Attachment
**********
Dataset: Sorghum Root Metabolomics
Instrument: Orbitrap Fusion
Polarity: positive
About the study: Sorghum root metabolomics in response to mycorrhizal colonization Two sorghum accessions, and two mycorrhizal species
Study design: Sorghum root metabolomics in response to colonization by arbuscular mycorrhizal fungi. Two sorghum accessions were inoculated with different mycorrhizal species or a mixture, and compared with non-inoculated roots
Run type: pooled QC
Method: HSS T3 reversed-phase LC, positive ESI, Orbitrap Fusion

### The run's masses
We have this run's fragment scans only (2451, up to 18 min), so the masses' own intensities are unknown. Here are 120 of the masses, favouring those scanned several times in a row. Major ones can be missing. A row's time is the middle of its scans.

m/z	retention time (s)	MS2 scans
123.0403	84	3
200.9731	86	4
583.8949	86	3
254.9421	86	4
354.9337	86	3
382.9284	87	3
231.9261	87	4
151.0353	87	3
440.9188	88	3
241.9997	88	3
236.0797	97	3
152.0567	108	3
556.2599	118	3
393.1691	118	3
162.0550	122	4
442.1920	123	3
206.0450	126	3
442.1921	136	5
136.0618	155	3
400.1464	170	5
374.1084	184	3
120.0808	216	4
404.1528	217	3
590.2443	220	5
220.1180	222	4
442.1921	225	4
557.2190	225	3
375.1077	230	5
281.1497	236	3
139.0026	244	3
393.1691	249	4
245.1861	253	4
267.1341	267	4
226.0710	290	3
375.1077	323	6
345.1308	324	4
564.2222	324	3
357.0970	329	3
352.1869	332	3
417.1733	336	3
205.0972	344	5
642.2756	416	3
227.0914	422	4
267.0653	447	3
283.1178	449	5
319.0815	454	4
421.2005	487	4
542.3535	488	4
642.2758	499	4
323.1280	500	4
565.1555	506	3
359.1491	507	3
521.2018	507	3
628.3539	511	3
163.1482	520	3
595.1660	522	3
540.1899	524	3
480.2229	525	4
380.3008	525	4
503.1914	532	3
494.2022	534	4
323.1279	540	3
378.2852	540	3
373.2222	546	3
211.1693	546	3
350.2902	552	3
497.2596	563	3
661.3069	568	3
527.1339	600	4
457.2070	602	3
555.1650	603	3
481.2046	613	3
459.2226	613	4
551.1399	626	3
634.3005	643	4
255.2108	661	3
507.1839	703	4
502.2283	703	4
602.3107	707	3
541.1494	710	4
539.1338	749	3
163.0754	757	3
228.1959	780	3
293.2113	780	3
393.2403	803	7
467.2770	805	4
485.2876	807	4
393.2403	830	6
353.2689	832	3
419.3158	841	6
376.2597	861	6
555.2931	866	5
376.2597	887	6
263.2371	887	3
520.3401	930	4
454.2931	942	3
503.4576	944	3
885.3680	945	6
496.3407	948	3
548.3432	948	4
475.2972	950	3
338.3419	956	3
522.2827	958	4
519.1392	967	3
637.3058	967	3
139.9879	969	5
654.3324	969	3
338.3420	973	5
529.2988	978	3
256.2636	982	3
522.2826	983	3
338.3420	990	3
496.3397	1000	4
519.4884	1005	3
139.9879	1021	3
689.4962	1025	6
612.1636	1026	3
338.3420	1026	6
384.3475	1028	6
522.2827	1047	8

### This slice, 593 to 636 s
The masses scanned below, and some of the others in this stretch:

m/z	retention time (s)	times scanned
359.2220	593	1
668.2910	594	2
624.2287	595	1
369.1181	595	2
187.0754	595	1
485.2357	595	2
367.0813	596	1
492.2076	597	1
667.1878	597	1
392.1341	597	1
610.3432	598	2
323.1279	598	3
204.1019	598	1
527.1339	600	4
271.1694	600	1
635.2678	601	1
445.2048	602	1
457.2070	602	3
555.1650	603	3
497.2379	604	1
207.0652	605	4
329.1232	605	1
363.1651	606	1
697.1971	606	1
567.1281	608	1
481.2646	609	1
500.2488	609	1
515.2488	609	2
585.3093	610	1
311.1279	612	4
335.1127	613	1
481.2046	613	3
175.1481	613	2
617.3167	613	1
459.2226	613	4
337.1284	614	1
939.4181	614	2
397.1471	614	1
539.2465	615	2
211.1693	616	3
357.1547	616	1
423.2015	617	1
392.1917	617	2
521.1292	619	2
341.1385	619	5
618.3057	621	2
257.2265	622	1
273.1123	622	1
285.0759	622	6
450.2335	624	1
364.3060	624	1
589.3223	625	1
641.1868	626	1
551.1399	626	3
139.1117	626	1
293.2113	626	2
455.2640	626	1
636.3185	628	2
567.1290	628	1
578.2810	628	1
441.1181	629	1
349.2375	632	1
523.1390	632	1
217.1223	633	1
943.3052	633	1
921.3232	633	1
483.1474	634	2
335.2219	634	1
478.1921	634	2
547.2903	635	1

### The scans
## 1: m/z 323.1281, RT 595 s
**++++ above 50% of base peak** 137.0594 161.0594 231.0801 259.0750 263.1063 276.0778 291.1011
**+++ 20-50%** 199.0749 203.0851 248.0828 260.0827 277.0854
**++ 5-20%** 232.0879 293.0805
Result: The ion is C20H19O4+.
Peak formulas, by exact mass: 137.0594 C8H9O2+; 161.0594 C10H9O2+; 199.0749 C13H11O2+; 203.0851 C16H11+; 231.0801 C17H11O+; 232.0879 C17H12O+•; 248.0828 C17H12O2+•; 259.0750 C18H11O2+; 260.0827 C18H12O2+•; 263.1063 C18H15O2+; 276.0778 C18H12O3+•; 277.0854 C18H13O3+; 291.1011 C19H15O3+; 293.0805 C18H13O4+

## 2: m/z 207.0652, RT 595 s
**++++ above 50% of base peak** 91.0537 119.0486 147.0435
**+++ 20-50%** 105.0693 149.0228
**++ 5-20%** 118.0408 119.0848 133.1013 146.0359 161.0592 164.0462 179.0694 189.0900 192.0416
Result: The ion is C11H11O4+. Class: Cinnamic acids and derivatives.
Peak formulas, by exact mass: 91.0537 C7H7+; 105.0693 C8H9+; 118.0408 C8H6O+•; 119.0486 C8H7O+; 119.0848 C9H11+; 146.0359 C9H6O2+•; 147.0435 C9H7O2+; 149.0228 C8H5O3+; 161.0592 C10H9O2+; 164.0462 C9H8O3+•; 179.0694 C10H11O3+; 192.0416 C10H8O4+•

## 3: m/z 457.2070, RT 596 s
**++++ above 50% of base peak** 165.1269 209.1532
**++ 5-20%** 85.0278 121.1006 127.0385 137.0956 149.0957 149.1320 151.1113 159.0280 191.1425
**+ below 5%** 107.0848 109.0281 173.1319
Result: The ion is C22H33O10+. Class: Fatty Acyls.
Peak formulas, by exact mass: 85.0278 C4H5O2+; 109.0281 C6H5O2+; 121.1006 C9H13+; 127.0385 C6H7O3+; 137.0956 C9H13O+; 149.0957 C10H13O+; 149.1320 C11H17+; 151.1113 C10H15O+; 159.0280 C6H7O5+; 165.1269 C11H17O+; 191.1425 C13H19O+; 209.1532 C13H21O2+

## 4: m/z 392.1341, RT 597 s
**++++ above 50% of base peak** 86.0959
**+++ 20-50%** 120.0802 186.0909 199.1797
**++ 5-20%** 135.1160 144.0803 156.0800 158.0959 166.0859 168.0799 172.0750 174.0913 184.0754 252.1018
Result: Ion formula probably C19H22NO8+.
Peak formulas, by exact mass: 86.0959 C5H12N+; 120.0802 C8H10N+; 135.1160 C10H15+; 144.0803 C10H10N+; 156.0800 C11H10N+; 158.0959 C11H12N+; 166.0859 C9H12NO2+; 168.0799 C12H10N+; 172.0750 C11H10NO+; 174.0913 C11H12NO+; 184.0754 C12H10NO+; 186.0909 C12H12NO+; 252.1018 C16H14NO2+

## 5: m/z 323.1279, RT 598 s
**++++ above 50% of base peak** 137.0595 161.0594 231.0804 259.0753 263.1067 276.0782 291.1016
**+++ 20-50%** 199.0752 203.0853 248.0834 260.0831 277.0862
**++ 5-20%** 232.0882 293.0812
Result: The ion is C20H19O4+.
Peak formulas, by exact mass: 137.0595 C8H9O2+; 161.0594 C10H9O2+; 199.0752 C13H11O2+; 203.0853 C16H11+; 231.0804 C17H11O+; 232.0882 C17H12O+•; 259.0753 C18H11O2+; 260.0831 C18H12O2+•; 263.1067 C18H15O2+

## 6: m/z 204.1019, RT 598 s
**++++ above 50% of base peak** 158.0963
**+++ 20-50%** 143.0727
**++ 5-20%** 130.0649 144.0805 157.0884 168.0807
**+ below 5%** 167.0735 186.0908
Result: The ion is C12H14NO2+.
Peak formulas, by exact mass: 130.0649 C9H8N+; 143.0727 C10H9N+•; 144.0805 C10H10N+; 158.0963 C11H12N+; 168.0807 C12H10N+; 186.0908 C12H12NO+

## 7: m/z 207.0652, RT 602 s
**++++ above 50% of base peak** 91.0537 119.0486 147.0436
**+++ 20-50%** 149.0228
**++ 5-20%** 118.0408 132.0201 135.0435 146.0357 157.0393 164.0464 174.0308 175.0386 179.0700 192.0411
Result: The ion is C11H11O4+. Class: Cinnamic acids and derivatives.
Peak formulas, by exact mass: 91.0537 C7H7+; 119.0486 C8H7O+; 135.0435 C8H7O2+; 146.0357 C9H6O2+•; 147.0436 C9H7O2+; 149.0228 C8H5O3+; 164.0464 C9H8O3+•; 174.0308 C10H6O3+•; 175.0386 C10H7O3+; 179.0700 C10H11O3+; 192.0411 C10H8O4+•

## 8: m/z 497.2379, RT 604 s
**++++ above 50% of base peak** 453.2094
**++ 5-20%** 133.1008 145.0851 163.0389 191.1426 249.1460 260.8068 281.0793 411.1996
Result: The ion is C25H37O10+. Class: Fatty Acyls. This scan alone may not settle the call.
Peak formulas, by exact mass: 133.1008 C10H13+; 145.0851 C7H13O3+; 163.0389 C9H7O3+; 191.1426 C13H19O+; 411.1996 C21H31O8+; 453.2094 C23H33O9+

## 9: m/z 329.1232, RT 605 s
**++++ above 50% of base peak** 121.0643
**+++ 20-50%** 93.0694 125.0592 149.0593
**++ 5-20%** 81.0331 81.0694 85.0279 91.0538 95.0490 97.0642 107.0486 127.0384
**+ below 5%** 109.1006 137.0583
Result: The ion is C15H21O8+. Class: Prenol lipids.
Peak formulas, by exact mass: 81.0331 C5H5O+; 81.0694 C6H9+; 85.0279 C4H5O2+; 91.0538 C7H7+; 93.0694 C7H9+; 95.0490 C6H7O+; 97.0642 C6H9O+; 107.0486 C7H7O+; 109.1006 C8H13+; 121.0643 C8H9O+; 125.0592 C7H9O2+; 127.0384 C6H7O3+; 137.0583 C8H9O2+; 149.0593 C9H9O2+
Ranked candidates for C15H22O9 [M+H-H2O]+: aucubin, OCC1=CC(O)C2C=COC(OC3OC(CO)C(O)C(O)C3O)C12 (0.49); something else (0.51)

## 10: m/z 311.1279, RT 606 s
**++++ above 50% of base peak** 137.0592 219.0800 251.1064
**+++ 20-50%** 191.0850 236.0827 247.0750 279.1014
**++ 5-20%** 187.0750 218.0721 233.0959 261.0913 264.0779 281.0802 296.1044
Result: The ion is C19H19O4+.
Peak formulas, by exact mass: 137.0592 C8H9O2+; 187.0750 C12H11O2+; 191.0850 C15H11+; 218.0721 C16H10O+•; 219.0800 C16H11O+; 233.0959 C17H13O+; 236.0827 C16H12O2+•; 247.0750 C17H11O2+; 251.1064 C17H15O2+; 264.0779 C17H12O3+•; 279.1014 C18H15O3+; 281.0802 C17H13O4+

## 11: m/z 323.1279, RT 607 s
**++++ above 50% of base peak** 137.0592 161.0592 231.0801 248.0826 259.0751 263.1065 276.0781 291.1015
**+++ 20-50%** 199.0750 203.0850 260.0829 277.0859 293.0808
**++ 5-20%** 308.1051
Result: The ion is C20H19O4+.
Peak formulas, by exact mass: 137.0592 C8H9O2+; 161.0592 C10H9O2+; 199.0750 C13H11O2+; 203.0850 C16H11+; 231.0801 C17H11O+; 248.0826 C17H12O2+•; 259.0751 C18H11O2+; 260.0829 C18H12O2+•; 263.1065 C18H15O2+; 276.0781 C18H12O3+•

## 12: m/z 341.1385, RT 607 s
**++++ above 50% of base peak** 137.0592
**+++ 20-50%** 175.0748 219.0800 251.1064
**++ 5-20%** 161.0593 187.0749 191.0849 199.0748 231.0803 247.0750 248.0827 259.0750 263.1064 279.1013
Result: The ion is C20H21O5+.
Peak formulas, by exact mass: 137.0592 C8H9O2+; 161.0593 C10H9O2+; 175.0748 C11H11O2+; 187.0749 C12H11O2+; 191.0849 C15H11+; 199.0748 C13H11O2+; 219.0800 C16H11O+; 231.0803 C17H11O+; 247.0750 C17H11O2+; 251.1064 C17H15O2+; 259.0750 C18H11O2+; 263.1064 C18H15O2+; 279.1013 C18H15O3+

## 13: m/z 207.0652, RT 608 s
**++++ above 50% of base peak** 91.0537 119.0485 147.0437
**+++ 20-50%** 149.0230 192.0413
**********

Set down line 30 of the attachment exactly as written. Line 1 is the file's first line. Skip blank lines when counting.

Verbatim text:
400.1464	170	5